In the end, only three of the seven were granted amnesty. One was executed, another died of natural causes in prison and two won acquittals in retrials.

Then came the 1975 Supreme Court easing of the criteria in connection with the Shiratori Incident, ruling that a retrial should be held if there is reasonable doubt concerning a guilty verdict.

The case was named after police officer Kazuo Shiratori, who was gunned down in Hokkaido in 1952. One of the people convicted of the crime and sentenced to life pleaded innocent and demanded a retrial.

The top court's decision of reasonable doubt pertaining to the convict's guilt had a significant impact on the retrial system, opening the door to a series of acquittals.

In the 1980s, four people on death row were granted retrials that resulted in acquittals. But since the 1990s, no other death-row inmate has been acquitted.

How may people have been acquitted by retrial?

The Japan Federation of Bar Associations said it is aware of 14 serious criminal cases, including murder and robbery-murder, that involved people on death row or serving prison terms in which retrials resulted in acquittals since the war.

The group does not have data on all convictions that were reversed but the number would spike if lesser offenses were included, such as traffic-related convictions.

The group is currently supporting six criminal cases in which retrials are sought, including Mainali's.

In May, Shoji Sakurai and Takao Sugiyama won not-guilty verdicts for the murder of a 62-year old carpenter, more than 40 years after they were handed life sentences in 1970.

A client of Sato's, Toshikazu Sugaya, was freed in June 2009 after a fresh DNA test failed to match that found on the 4-year-old girl he was convicted of killing in 1990, although an initial test at the time was used to convict him, when DNA testing was in its infancy. He spent 17 years in prison.

But retrials of death-row inmates remain rare, the last one being granted in 1986.

Death-row inmate Masaru Okunishi, however, may become the first to be granted a retrial in decades. In April 2010, the Supreme Court revoked a lower court ruling on Okunishi's retrial application and ordered the Nagoya High Court to deliberate the case further.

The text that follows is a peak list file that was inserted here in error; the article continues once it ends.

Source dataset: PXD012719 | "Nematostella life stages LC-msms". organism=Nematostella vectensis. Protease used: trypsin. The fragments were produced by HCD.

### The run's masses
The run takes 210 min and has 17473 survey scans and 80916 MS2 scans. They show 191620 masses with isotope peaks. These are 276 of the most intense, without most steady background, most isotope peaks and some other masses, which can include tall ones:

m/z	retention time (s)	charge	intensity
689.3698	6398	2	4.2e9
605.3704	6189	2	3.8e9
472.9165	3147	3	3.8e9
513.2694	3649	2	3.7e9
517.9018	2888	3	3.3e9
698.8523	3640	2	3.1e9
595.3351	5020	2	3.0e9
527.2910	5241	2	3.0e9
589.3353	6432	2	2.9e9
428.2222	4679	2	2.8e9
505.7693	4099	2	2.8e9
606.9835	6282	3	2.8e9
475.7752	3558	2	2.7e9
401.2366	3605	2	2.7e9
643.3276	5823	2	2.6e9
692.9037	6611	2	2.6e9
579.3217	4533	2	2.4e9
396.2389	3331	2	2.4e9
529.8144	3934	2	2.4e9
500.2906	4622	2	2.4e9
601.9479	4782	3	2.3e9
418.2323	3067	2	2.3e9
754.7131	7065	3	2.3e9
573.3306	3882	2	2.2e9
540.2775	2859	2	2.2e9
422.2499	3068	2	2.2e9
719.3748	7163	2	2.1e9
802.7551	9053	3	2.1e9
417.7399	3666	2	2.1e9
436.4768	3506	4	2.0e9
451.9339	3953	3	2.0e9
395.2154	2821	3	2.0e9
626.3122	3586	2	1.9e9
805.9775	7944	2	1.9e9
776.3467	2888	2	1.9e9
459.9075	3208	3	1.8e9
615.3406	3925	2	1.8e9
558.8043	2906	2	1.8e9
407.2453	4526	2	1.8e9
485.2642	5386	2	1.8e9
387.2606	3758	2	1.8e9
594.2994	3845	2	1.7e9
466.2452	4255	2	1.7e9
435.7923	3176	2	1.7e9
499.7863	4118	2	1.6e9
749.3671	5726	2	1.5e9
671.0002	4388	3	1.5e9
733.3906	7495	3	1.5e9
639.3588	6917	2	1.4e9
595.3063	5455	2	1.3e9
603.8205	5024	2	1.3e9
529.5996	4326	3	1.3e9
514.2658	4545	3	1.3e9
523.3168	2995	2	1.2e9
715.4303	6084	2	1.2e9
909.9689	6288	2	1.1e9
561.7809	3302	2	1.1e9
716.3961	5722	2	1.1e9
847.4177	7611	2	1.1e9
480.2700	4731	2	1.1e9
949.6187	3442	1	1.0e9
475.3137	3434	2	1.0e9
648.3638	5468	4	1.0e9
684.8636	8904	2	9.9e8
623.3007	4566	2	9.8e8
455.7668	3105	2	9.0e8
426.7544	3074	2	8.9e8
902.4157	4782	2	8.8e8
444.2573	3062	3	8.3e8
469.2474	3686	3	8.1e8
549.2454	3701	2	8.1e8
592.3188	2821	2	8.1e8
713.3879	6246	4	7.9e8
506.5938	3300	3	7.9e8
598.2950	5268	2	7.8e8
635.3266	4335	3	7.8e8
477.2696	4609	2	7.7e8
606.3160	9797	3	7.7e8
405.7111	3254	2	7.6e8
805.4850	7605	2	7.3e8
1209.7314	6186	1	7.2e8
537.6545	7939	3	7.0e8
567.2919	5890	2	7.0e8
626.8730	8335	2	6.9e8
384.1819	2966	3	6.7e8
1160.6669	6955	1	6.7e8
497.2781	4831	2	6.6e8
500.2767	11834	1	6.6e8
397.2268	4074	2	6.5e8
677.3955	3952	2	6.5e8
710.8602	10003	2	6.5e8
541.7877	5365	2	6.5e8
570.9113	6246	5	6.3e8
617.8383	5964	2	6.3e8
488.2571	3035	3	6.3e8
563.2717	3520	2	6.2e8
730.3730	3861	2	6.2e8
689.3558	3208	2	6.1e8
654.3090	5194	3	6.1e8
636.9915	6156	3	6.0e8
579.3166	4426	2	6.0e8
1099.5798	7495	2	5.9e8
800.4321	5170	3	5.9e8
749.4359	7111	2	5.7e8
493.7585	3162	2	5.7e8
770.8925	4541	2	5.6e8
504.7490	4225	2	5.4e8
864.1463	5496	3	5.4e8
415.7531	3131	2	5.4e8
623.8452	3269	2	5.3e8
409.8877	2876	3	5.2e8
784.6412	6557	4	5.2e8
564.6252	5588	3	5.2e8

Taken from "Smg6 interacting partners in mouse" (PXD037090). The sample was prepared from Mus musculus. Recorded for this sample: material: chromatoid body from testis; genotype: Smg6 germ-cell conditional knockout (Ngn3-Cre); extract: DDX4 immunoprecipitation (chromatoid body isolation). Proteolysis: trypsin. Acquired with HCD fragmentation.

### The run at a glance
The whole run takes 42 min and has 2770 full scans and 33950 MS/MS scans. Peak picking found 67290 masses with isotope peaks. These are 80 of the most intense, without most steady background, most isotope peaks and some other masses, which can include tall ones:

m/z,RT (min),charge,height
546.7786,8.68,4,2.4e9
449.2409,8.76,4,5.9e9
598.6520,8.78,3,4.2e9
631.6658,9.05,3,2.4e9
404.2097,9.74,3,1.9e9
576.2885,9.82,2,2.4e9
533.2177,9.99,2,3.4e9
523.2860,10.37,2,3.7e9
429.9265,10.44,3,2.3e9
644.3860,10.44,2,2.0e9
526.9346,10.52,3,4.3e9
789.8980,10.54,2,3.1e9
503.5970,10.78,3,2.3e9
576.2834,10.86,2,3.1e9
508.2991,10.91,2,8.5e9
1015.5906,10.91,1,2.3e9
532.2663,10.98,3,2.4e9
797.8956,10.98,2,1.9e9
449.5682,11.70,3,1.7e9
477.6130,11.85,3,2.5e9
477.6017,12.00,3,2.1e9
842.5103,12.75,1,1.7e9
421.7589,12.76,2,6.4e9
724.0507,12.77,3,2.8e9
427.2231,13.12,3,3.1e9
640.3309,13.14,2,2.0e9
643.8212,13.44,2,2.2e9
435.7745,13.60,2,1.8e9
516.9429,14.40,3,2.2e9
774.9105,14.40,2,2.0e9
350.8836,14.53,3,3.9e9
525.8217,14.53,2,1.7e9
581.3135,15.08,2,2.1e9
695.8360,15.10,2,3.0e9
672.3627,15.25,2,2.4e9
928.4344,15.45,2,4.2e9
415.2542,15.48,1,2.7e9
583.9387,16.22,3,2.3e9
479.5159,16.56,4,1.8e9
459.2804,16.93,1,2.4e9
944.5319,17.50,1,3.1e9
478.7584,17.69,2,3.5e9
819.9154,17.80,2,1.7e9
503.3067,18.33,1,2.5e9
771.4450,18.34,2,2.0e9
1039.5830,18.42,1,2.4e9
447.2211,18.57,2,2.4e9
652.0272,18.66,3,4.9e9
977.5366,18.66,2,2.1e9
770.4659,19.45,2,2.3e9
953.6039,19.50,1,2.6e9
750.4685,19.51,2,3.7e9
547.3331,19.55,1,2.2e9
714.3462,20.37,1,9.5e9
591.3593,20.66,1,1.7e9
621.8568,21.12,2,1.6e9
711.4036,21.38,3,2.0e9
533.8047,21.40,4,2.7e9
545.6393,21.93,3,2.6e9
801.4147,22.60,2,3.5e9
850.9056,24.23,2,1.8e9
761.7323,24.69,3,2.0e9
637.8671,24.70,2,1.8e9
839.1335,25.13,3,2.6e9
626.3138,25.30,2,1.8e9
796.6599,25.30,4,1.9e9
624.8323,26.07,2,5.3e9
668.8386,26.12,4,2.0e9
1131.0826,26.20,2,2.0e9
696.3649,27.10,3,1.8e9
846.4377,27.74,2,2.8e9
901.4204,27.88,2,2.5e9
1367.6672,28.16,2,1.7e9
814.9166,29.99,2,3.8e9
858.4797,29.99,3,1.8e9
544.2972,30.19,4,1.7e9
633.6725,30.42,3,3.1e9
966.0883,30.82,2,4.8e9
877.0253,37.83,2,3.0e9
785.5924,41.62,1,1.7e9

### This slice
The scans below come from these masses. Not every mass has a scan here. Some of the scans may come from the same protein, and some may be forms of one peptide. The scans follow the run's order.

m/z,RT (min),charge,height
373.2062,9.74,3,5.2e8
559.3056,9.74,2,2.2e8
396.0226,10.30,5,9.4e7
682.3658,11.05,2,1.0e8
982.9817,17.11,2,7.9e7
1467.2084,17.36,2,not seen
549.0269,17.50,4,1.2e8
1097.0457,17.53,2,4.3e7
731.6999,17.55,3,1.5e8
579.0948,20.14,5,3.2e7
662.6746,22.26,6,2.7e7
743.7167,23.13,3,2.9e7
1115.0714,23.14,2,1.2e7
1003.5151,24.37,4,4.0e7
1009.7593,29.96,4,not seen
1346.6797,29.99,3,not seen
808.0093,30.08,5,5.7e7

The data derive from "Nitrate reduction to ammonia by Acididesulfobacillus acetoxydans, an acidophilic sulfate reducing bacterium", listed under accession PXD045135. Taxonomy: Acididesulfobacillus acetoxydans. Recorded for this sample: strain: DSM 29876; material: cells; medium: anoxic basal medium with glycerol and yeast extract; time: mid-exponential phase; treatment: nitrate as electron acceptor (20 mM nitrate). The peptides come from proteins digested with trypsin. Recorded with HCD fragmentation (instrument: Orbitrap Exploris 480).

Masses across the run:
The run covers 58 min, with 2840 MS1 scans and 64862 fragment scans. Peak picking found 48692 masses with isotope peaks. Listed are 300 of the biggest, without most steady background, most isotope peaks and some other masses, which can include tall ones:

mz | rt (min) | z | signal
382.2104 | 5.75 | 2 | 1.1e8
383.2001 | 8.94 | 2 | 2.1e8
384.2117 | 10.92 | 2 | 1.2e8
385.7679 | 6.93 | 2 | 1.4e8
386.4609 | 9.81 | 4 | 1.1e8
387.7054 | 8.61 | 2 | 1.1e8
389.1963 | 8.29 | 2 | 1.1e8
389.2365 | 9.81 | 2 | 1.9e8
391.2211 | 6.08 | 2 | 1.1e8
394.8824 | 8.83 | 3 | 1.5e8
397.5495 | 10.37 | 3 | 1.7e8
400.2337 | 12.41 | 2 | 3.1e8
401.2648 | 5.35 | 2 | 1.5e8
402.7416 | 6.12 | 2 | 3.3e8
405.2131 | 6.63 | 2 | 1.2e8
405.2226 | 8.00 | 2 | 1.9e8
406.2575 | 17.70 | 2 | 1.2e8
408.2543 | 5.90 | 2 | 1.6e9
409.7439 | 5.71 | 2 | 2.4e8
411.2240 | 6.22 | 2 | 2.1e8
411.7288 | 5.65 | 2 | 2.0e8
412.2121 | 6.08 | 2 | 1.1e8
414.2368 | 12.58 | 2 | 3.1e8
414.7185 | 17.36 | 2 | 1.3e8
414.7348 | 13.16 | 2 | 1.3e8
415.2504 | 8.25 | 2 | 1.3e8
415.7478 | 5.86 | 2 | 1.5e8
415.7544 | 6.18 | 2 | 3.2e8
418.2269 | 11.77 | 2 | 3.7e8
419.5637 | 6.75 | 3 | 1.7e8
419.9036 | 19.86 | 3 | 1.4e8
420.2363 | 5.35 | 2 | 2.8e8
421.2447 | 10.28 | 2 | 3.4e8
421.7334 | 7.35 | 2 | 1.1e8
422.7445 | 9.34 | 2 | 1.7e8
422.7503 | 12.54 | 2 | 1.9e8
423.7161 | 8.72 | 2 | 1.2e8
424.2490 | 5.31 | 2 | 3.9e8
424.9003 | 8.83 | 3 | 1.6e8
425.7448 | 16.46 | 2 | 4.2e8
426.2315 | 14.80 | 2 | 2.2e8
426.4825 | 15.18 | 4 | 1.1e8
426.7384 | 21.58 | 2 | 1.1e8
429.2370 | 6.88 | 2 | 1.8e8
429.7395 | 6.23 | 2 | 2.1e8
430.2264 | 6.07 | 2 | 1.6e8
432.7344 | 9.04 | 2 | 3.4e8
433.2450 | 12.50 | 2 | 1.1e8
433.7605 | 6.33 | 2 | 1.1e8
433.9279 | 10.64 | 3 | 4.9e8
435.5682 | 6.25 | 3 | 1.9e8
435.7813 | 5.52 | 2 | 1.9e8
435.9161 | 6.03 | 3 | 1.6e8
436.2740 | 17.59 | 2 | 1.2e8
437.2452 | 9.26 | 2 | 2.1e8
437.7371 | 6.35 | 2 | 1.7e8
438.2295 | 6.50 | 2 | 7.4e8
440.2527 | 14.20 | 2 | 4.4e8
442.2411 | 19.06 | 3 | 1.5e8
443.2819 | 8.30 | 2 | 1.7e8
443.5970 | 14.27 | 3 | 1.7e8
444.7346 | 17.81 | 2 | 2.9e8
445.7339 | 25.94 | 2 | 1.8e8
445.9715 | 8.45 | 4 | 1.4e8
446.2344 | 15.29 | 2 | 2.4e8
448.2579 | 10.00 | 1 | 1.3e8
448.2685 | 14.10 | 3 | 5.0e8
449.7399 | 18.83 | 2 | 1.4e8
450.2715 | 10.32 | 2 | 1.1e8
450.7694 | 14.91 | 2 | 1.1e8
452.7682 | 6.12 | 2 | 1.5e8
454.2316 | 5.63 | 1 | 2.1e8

Okunishi has been on death row since 1972, convicted of killing five women and wounding 12 with poisoned wine in Mie Prefecture. This is his seventh retrial application.

Do many on death row seek retrials?

Yes. According to a JFBA survey released in January, 71.1 percent of 110 death-row inmates were applying for or planning to apply for retrials.

The law does not stipulate the suspension of a sentence while the convicted pursues a retrial, but legal experts say that in most cases, executions will be put on hold.

Is there an independent review system?

No. Retrial applications are handed to the courts that handed down guilty verdicts. If a retrial is granted, it would be brought before the same court.

In January, JFBA urged the government to set up a third-party committee to analyze alleged wrongful convictions to learn how they came about and to recommend preventive action.

"There is a limit to an internal examination," the group said in a statement.

"It is clear that the investigation must be held by an independent third party, separate from the police, prosecutors or the courts, to hold an exhaustive examination to determine the cause of misjudgments."

What about other countries?

In England, Wales and Northern Ireland, the Criminal Cases Review Commission was established in 1997 to examine possible wrongful convictions or unfair sentences.

As an independent public body, it considers "whether there is new evidence or argument that may cast doubt on the safety of an original decision."

If the CCRC determines that a case resulted in a wrongful or unfair sentence, it will refer it to the appeals court for reconsideration.

A similar commission was set up in Scotland in 1999.

In the United States since the early 1990s, the nonprofit group Innocence Project has been helping to win the exoneration, via DNA testing, of people believed wrongfully convicted.

According to the group, 273 people have been cleared through DNA tests in the U.S., including 17 who were on death row.

Such findings have led several states to issue a moratorium on the death penalty or abolish it, including Illinois, whose governor signed the bill to end it in March.

The Weekly FYI appears Tuesdays. Readers are encouraged to send ideas, questions and opinions to hodobu@japantimes.co.jp